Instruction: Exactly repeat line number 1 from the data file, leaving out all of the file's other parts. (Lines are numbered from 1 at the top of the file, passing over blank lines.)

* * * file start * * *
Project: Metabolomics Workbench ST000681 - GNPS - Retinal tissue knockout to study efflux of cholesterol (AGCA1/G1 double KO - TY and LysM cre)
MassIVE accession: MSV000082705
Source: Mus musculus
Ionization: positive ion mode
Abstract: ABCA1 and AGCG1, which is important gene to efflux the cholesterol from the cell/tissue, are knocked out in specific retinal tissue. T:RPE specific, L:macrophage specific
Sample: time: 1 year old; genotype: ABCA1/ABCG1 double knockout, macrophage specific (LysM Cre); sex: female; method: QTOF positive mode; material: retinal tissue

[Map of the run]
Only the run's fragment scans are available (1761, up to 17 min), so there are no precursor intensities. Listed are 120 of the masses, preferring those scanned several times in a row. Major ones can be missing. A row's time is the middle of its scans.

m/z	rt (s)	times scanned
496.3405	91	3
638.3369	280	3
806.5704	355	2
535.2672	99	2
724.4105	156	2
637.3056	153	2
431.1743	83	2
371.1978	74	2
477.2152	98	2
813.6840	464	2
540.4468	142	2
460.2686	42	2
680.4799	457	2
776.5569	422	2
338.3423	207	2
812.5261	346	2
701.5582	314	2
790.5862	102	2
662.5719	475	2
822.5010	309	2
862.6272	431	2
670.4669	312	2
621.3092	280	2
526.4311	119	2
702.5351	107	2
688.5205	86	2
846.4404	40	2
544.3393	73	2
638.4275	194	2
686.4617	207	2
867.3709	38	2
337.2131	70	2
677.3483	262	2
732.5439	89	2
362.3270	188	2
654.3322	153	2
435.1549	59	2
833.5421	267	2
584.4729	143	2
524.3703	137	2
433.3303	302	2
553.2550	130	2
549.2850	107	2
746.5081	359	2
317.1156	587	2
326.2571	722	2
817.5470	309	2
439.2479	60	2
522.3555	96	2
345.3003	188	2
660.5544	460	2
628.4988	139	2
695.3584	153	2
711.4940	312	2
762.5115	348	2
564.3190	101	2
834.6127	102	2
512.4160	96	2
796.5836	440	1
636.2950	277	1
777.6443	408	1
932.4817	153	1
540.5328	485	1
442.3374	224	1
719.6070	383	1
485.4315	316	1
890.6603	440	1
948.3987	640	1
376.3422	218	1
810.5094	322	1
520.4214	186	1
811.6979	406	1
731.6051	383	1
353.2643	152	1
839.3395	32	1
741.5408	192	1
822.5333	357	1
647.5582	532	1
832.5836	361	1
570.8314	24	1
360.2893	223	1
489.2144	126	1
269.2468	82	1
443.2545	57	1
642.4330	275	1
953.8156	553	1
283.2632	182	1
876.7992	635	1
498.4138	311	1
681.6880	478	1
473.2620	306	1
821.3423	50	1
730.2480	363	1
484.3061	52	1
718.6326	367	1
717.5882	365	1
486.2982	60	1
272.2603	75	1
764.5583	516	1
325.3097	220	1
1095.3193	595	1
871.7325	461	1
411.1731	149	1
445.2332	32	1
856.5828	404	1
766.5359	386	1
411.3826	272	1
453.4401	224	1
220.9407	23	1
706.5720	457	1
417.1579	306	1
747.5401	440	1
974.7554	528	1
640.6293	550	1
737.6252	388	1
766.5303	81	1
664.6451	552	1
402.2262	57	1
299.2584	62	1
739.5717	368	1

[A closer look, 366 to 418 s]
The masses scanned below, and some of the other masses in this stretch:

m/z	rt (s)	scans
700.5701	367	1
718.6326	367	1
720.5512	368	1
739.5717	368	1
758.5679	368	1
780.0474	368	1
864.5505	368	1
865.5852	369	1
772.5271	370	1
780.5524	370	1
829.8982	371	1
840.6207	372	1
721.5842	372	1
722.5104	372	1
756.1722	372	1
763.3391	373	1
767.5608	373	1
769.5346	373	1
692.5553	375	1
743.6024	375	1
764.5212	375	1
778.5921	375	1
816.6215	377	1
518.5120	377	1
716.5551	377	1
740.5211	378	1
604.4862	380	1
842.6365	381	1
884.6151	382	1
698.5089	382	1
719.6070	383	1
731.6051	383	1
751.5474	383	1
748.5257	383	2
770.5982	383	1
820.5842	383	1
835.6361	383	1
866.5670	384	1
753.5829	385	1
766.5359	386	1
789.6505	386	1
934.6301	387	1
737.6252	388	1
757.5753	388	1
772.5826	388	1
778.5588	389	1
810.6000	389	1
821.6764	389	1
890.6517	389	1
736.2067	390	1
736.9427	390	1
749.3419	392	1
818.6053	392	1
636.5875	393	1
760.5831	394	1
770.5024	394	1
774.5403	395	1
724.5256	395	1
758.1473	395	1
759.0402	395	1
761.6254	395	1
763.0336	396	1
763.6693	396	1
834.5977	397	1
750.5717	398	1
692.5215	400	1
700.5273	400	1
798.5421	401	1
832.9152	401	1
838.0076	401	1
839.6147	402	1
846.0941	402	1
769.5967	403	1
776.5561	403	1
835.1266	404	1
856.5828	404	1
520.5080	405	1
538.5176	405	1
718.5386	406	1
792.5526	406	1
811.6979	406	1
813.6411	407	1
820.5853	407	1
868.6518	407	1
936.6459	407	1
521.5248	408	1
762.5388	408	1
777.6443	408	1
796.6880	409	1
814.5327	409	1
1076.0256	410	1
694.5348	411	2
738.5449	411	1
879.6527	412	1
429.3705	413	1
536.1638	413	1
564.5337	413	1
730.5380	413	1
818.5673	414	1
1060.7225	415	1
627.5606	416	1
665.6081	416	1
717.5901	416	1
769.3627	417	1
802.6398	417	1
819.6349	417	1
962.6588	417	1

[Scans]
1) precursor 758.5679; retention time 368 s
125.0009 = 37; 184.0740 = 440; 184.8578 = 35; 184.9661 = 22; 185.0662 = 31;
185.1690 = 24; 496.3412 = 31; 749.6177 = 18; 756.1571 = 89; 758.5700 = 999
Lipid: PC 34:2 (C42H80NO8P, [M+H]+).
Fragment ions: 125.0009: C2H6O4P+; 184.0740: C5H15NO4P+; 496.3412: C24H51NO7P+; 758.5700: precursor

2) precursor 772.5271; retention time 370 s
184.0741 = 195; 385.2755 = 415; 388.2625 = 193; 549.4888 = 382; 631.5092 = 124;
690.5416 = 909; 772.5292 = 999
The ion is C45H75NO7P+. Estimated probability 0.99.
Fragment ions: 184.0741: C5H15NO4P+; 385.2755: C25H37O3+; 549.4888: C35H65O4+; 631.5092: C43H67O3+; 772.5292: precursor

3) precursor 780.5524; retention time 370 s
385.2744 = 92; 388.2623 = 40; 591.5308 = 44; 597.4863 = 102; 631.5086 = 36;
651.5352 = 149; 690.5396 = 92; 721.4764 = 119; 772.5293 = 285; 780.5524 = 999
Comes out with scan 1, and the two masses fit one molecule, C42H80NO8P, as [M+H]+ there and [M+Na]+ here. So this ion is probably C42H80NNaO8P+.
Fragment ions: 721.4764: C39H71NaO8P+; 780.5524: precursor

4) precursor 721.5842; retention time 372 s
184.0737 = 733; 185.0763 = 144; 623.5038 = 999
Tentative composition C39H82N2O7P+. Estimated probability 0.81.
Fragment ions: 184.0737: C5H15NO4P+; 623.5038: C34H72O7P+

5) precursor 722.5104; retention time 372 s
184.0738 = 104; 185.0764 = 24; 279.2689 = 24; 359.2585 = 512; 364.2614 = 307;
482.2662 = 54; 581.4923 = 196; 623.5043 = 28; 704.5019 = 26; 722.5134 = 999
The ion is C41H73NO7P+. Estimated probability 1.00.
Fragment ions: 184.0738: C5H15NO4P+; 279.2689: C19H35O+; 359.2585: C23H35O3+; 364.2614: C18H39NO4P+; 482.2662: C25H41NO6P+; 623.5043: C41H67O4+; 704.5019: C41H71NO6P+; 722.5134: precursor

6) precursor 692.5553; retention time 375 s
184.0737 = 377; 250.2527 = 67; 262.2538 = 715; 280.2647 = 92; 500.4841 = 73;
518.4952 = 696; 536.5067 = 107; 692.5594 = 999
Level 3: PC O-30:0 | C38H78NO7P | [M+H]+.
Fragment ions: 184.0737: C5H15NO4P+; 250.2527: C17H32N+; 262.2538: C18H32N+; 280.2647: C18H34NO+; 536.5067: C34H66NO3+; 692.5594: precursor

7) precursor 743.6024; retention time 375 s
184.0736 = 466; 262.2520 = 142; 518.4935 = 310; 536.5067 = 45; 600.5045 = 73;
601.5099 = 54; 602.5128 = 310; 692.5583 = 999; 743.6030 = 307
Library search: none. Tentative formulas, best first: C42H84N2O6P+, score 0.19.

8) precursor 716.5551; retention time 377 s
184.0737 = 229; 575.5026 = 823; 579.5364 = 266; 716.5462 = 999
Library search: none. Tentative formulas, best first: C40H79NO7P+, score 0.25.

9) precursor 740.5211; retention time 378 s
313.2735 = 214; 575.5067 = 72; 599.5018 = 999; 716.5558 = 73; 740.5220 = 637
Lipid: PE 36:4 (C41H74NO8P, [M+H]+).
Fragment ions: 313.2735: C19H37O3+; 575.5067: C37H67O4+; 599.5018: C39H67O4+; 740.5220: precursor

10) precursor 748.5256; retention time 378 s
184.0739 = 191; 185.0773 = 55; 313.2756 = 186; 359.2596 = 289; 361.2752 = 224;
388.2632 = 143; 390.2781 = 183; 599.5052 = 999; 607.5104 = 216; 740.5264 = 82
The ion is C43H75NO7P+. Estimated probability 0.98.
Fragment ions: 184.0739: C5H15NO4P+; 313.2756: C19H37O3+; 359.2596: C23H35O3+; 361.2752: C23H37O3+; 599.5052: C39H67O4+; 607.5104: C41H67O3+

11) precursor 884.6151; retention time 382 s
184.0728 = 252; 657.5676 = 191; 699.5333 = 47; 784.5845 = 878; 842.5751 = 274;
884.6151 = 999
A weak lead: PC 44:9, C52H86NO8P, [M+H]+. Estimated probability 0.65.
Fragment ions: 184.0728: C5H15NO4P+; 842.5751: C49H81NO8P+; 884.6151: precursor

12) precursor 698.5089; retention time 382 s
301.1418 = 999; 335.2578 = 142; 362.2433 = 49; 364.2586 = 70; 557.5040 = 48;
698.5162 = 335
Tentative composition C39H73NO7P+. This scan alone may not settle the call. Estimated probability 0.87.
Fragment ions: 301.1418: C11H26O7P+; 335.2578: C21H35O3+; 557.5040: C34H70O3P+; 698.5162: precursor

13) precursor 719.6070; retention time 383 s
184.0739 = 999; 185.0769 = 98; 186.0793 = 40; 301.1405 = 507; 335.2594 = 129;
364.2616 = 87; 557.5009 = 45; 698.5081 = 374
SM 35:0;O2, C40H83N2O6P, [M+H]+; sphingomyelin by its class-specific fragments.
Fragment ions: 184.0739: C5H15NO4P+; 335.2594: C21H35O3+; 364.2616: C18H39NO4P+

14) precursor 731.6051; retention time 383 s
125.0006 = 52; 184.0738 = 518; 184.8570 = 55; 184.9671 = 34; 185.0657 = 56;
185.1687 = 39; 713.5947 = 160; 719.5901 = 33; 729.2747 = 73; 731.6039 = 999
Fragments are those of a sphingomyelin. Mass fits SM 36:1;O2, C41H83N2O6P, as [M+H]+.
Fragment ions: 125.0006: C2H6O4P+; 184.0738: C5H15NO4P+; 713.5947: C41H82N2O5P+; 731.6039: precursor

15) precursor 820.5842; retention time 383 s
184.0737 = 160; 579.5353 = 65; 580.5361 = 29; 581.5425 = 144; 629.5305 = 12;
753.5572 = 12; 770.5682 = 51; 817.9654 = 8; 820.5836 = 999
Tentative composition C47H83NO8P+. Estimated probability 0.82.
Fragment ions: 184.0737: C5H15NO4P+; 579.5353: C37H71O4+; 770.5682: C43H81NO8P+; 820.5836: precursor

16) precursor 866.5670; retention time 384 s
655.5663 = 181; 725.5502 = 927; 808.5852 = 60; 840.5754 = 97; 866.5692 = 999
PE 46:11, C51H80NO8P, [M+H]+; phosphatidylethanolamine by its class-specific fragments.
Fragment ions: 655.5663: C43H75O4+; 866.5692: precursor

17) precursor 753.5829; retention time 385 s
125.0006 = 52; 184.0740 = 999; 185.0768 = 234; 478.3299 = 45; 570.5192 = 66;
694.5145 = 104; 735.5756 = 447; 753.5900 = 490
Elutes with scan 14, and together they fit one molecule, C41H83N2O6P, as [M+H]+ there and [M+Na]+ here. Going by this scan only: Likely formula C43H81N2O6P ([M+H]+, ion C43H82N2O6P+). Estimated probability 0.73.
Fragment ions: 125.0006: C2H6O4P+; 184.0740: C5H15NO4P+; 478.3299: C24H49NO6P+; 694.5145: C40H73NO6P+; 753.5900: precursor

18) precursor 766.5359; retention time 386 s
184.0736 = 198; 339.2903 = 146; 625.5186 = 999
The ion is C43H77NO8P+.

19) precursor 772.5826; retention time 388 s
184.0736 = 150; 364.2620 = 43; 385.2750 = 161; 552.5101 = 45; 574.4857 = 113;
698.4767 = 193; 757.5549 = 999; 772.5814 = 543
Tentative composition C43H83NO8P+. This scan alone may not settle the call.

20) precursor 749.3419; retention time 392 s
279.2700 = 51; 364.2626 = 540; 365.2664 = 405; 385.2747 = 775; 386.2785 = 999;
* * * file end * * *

Project: Metabolomics Workbench ST000681 - GNPS - Retinal tissue knockout to study efflux of cholesterol (AGCA1/G1 double KO - TY and LysM cre)